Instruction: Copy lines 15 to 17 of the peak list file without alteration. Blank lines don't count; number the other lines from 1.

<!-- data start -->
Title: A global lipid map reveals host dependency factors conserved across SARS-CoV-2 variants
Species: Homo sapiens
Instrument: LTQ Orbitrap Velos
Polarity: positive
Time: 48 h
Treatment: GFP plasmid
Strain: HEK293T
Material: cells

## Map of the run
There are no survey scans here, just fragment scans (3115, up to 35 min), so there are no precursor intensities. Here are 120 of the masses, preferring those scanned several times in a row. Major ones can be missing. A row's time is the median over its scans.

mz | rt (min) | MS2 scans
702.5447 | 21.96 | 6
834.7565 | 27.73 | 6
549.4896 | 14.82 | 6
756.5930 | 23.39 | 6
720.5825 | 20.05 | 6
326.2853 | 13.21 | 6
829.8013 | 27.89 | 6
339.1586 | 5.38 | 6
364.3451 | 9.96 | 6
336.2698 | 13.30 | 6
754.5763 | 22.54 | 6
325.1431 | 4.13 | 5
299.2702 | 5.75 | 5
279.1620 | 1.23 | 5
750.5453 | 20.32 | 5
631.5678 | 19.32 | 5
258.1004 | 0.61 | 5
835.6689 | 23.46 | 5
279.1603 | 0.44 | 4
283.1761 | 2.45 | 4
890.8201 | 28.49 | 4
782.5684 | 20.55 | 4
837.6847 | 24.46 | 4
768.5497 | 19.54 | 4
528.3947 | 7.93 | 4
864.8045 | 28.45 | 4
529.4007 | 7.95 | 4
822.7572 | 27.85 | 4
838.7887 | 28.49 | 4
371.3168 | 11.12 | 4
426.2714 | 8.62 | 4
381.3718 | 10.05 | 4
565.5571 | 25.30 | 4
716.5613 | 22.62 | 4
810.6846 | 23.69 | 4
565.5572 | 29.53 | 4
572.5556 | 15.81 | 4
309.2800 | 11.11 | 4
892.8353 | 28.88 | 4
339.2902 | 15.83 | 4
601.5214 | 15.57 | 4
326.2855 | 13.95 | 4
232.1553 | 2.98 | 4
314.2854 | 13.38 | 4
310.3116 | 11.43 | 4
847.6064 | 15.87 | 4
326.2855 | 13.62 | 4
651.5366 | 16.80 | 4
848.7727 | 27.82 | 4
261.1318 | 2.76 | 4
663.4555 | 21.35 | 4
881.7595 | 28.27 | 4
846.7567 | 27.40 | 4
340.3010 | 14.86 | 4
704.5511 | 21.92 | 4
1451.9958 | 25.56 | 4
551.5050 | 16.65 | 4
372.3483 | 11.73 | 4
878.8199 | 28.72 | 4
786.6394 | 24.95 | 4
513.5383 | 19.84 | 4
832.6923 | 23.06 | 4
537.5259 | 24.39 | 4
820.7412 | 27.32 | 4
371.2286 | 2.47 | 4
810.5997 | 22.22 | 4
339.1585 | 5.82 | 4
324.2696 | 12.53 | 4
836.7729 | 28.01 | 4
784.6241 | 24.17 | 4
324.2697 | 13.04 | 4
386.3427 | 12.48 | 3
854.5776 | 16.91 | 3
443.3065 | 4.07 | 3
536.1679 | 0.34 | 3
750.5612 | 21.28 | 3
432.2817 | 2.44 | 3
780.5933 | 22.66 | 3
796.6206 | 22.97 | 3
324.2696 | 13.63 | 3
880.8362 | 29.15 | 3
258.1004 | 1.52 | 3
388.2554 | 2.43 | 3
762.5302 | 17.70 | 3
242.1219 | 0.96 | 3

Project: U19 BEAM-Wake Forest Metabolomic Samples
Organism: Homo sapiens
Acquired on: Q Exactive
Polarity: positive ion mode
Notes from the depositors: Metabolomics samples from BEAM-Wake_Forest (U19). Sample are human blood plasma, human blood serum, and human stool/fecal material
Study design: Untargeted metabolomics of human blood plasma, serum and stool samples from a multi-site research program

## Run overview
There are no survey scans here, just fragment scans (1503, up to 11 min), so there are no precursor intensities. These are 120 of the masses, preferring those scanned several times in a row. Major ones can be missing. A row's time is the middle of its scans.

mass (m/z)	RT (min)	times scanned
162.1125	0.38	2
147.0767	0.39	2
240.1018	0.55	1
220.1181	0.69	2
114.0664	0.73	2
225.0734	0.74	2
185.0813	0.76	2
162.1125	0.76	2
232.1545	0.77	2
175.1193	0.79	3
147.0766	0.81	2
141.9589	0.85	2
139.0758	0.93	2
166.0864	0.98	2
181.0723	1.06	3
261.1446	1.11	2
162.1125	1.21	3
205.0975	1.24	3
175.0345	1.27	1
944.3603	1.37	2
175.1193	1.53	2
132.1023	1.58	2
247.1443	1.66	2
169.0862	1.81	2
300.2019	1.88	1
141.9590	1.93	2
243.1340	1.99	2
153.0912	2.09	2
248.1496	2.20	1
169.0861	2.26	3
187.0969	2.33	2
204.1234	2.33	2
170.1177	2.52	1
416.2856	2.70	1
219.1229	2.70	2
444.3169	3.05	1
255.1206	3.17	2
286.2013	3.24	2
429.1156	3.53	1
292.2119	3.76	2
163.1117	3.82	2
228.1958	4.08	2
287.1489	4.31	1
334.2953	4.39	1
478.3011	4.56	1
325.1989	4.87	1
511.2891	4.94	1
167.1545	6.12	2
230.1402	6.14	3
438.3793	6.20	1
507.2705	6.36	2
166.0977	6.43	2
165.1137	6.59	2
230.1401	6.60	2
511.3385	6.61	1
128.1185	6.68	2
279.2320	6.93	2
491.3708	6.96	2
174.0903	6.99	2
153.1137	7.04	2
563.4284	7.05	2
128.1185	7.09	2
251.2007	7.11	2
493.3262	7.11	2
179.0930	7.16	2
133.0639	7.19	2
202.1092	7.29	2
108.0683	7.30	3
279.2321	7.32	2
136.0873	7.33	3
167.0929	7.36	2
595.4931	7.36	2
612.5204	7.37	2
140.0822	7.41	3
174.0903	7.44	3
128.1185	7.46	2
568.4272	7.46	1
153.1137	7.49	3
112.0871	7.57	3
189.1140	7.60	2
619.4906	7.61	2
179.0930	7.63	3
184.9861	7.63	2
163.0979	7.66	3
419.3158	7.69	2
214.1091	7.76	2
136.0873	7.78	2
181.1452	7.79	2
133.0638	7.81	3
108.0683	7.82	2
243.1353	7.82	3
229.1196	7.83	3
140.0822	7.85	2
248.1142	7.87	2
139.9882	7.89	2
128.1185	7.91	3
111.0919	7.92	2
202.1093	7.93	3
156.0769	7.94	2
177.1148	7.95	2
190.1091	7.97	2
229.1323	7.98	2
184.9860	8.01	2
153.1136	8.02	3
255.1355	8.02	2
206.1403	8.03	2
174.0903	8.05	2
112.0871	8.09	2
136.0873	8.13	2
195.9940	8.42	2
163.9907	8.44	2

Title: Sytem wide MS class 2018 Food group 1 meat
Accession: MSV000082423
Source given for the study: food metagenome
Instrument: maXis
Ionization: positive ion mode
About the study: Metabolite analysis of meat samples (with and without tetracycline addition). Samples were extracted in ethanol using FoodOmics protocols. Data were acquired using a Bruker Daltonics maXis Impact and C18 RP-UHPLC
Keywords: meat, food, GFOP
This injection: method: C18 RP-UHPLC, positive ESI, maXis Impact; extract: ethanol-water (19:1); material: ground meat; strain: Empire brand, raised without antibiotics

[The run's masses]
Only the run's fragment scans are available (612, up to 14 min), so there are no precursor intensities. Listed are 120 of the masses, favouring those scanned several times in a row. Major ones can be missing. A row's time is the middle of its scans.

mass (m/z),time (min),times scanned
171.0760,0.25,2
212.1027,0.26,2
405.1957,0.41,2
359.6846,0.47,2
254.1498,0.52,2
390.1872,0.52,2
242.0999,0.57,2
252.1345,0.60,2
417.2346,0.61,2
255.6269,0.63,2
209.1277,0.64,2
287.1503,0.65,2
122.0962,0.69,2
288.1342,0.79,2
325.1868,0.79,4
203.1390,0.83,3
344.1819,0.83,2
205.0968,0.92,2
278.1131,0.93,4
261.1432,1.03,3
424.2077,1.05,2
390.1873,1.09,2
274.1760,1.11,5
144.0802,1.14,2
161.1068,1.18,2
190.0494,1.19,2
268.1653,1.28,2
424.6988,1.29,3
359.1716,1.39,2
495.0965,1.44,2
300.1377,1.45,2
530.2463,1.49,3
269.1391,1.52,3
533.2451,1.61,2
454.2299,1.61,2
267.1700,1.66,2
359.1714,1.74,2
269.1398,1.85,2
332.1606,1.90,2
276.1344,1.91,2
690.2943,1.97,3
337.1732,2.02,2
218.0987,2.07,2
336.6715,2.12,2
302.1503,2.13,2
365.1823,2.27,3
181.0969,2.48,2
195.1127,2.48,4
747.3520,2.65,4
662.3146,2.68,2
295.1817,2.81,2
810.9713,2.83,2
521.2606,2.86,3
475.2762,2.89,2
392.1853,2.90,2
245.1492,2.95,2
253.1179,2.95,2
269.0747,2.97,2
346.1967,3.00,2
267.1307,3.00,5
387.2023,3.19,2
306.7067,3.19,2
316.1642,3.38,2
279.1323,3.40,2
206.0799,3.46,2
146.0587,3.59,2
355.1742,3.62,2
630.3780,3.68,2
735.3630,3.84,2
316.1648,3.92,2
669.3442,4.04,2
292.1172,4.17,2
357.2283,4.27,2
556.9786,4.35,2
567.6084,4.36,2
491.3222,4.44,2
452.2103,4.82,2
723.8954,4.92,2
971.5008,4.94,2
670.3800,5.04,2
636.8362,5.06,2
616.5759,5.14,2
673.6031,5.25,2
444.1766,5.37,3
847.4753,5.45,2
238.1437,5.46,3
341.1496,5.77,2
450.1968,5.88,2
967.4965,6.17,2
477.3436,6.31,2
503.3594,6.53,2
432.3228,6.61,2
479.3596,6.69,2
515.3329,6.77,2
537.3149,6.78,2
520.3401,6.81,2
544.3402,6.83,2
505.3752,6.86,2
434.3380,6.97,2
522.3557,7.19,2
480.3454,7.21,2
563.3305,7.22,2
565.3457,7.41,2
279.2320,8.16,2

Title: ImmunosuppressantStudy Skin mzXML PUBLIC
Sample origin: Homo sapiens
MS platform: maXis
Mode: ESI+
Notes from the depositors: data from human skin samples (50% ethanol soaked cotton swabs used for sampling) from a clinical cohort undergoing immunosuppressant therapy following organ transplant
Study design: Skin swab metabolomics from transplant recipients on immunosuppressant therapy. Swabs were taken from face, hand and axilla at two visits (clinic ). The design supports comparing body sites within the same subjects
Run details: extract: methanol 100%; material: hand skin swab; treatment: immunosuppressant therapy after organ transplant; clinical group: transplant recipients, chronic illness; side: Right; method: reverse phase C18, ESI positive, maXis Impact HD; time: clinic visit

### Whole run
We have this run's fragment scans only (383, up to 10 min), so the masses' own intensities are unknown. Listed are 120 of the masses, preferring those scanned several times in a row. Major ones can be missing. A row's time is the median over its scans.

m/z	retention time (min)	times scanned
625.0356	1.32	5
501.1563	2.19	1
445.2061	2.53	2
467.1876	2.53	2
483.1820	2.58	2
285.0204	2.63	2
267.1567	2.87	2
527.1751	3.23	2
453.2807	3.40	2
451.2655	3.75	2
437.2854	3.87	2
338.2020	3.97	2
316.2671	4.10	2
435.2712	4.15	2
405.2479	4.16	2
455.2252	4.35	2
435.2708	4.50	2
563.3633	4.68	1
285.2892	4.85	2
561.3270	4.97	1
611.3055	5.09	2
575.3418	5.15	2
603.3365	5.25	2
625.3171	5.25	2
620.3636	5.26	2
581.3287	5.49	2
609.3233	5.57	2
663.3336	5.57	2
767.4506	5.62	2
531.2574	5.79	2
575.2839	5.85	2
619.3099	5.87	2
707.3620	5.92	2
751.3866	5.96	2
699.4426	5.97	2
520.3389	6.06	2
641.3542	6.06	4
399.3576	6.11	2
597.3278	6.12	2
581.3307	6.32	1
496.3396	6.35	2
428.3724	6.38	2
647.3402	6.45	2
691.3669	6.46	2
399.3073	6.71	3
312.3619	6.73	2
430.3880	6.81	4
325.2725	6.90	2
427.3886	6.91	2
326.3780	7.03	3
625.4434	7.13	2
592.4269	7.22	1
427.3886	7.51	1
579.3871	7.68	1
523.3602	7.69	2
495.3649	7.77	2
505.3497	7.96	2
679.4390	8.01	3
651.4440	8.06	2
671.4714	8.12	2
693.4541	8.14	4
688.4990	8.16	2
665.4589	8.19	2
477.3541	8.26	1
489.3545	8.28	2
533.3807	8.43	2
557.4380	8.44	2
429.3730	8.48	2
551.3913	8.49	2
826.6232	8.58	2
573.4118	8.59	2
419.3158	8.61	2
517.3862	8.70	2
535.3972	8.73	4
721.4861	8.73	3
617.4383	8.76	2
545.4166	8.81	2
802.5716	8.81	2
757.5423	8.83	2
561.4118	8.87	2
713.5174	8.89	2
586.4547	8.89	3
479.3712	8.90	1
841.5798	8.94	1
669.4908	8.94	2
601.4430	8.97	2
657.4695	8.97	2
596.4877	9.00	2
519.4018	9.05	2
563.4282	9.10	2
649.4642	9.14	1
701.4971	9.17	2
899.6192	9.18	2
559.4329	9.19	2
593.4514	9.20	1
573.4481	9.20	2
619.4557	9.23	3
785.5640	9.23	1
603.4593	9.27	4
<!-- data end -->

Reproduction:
756.5930 | 23.39 | 6
720.5825 | 20.05 | 6
326.2853 | 13.21 | 6